factors or explain its reasoning in applying those factors to the defendant's conduct. Here, Ms. Miller's counsel set out the particular circumstances that she wanted the court to consider, and indicated that those were more fully explained in her sentencing memorandum. The district judge advised Ms. Miller's counsel that he had considered her sentencing memorandum, which he considered to be excellent, and had made it part of the record. The court then stated that it "has considered the nature and circumstances of the offense, the history and characteristics of the defendant and the advisory guideline range, as well as the other factors set forth in Title 18 U.S.C. § 3553(a)." The Presentence Report calculated a base offense level of 24 and a Criminal History Category II. The Guideline range for these levels is 57 to 71 months, with a statutory consecutive sentence of 60 months for the firearm conviction. The court sentenced Mary Miller to a term of 37 months on the drug-related charges, and 60 months on the firearms charge to run consecutively, for a total sentence of 97 months. The court departed downward from the Guidelines, but indicated its belief "that this sentence will afford adequate deterrence and provide just punishment." Miller argues that her sentence is unreasonable because the court relied on the Guidelines as a starting point for its consideration. We rejected this argument in United States v. Cage, 458 F.3d 537, 543 (6th Cir. 2006), in which we held that "the district court did not err in viewing the Guidelines as a presumptively reasonable starting point and `considering the Sentencing Guidelines and the Guideline ranges before the court does anything else.'" (Citation omitted). In this case, the record indicates that the district court considered the Guidelines, the sentencing factors, and the interests of justice. We find that the district court adequately considered the Guidelines and the § 3553(a) factors, and imposed a reasonable sentence. 25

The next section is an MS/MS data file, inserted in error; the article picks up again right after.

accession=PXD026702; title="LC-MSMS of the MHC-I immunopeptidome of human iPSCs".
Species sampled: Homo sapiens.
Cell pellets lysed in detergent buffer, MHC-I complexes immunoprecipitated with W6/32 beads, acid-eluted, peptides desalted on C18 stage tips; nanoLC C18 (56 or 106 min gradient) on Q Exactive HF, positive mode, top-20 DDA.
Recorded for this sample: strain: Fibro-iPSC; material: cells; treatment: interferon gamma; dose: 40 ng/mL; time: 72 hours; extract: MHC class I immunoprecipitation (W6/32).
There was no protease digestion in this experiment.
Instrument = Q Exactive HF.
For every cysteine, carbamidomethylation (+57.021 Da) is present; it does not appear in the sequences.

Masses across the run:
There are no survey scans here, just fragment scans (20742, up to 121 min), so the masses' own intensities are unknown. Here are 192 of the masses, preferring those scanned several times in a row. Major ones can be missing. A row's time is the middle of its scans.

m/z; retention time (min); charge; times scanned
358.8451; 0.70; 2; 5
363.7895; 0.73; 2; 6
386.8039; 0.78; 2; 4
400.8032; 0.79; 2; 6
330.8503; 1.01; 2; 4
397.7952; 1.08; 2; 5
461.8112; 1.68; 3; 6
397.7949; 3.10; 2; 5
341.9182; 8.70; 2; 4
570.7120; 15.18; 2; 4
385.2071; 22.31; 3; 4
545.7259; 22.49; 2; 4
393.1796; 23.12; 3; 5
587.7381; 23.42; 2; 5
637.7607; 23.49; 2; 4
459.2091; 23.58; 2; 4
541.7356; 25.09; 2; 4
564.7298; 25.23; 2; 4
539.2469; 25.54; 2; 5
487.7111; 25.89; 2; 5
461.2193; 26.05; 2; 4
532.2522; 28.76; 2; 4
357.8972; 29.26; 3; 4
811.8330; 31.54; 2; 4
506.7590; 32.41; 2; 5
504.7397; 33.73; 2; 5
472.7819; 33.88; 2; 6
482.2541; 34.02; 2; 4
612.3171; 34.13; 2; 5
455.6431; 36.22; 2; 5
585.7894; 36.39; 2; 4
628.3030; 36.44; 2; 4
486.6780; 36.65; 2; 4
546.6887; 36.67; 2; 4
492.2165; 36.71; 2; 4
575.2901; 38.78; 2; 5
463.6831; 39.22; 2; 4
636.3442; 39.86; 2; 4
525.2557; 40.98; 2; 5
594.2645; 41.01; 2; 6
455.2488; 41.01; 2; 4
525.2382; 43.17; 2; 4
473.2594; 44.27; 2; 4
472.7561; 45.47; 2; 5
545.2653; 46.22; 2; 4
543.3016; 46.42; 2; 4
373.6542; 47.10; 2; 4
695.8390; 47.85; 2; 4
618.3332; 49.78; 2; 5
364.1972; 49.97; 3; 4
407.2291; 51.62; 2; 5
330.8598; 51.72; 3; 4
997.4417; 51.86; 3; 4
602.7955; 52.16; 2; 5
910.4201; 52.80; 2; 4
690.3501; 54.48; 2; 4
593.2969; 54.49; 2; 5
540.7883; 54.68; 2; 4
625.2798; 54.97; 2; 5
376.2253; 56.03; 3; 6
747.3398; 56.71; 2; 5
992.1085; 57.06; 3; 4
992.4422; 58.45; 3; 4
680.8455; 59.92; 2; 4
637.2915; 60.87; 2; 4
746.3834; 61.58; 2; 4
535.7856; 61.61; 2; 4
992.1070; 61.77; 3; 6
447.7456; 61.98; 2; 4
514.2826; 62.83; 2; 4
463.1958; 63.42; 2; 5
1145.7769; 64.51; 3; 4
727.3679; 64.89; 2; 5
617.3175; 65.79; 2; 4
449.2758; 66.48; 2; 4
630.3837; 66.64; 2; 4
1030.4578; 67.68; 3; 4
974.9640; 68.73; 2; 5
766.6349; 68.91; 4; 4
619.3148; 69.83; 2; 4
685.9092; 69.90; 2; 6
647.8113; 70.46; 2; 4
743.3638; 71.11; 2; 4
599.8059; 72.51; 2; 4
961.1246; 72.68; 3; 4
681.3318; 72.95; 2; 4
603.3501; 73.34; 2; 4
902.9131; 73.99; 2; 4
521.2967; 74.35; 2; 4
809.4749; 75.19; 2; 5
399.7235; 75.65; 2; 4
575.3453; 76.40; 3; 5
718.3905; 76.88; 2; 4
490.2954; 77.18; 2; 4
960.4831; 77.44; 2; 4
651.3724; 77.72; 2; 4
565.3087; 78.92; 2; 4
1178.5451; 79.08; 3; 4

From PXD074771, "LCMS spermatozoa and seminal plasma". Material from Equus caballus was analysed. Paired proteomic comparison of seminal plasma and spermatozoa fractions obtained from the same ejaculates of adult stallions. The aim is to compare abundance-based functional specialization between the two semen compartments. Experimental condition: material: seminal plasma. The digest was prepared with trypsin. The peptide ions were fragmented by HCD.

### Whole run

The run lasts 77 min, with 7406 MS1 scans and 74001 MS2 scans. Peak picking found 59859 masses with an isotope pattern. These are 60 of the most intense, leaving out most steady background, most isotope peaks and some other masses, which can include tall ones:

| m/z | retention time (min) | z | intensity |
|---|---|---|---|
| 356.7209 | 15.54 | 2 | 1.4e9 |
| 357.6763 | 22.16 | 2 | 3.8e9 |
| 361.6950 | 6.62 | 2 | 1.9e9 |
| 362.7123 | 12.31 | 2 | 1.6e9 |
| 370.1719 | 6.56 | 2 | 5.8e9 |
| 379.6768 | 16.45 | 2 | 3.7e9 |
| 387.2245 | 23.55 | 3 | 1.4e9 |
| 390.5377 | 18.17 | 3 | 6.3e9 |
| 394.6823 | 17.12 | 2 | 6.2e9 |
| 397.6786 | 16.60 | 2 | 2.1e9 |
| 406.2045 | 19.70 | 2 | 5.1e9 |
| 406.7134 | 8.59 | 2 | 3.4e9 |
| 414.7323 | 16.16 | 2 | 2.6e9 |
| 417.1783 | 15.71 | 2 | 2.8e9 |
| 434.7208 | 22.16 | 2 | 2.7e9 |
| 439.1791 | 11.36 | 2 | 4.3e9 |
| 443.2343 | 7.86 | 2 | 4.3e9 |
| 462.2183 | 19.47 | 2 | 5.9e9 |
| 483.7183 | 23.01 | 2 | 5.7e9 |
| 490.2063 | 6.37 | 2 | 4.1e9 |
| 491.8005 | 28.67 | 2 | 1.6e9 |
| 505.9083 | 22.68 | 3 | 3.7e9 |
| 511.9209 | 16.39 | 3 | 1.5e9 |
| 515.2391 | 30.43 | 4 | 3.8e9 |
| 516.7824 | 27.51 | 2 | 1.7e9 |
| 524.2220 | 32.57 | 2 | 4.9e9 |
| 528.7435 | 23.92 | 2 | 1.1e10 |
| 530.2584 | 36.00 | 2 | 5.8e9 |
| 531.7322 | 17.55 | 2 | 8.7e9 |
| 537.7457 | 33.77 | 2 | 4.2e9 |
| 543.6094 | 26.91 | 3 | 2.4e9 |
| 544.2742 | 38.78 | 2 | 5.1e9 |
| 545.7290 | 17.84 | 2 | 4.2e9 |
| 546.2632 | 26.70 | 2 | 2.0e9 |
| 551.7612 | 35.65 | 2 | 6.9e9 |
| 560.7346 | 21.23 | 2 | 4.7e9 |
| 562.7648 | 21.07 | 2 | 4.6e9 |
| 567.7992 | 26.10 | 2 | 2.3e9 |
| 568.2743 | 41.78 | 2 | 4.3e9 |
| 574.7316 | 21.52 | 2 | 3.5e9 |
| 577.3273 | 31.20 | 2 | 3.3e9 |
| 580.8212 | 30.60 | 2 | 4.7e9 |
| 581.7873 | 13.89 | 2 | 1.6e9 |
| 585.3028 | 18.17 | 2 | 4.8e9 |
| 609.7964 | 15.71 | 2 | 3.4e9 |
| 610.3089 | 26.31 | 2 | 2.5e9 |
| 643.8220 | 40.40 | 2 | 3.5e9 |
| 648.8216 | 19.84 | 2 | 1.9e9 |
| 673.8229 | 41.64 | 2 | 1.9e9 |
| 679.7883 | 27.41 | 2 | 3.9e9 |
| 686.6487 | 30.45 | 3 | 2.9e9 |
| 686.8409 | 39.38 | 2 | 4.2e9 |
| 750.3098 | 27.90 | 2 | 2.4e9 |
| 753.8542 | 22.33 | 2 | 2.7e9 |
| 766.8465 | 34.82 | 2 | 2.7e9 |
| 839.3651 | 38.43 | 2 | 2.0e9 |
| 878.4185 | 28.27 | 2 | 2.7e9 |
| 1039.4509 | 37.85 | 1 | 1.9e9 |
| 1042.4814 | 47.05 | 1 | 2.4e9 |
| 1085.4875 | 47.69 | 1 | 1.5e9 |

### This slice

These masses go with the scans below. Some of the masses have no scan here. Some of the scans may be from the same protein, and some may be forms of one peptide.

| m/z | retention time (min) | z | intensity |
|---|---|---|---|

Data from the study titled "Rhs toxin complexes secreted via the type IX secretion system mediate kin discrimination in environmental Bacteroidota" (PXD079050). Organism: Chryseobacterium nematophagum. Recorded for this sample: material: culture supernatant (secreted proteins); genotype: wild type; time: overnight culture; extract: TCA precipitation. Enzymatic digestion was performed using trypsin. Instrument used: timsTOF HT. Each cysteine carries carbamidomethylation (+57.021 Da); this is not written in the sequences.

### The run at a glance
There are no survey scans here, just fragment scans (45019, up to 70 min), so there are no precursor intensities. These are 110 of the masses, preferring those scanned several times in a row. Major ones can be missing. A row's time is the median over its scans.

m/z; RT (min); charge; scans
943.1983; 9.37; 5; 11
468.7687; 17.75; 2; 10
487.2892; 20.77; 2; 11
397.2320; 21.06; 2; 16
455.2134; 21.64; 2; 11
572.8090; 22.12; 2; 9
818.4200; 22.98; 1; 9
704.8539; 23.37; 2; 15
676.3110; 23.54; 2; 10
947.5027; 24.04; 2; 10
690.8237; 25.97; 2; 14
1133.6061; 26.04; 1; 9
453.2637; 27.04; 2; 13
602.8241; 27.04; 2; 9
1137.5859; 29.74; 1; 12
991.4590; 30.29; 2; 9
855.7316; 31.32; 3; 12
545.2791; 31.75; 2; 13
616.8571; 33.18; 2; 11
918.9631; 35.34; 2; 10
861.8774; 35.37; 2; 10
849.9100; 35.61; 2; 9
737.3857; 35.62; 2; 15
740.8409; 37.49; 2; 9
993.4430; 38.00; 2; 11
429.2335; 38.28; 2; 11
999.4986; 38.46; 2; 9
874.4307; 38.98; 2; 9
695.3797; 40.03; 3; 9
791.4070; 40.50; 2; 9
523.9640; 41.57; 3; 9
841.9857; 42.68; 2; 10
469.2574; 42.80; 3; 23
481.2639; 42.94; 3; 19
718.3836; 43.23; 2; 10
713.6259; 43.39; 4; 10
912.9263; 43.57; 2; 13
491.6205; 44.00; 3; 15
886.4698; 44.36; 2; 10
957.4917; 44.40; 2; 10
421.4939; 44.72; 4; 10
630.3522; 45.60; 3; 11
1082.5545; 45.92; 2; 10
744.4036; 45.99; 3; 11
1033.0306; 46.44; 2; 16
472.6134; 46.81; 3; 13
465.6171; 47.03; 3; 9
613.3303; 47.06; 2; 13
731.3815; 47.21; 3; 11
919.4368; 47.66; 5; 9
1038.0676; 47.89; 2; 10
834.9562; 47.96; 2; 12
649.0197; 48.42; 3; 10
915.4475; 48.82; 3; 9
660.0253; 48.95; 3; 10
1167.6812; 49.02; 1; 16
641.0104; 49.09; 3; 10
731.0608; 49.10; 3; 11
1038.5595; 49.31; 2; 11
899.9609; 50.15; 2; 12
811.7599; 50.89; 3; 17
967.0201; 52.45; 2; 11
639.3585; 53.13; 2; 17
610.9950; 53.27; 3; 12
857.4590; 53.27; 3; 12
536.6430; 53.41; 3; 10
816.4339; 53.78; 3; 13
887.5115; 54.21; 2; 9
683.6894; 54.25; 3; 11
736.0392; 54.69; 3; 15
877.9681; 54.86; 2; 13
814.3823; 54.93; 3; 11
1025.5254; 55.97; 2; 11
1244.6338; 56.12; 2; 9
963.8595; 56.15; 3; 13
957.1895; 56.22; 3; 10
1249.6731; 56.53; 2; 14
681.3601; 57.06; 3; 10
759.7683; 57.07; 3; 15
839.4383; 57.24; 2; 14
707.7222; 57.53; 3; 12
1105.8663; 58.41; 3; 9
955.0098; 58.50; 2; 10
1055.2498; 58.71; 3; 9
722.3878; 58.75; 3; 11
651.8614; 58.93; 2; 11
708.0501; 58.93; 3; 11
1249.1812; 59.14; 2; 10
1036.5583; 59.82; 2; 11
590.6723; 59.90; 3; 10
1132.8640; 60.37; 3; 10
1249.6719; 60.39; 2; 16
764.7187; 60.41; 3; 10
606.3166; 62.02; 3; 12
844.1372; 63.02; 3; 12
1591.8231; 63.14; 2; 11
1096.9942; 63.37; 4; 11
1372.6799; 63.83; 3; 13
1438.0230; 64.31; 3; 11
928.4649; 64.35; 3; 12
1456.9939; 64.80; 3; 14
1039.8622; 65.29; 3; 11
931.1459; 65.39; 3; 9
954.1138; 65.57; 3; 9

III. CONCLUSION For the foregoing reasons, we AFFIRM the judgments of conviction and sentence of each of the defendants.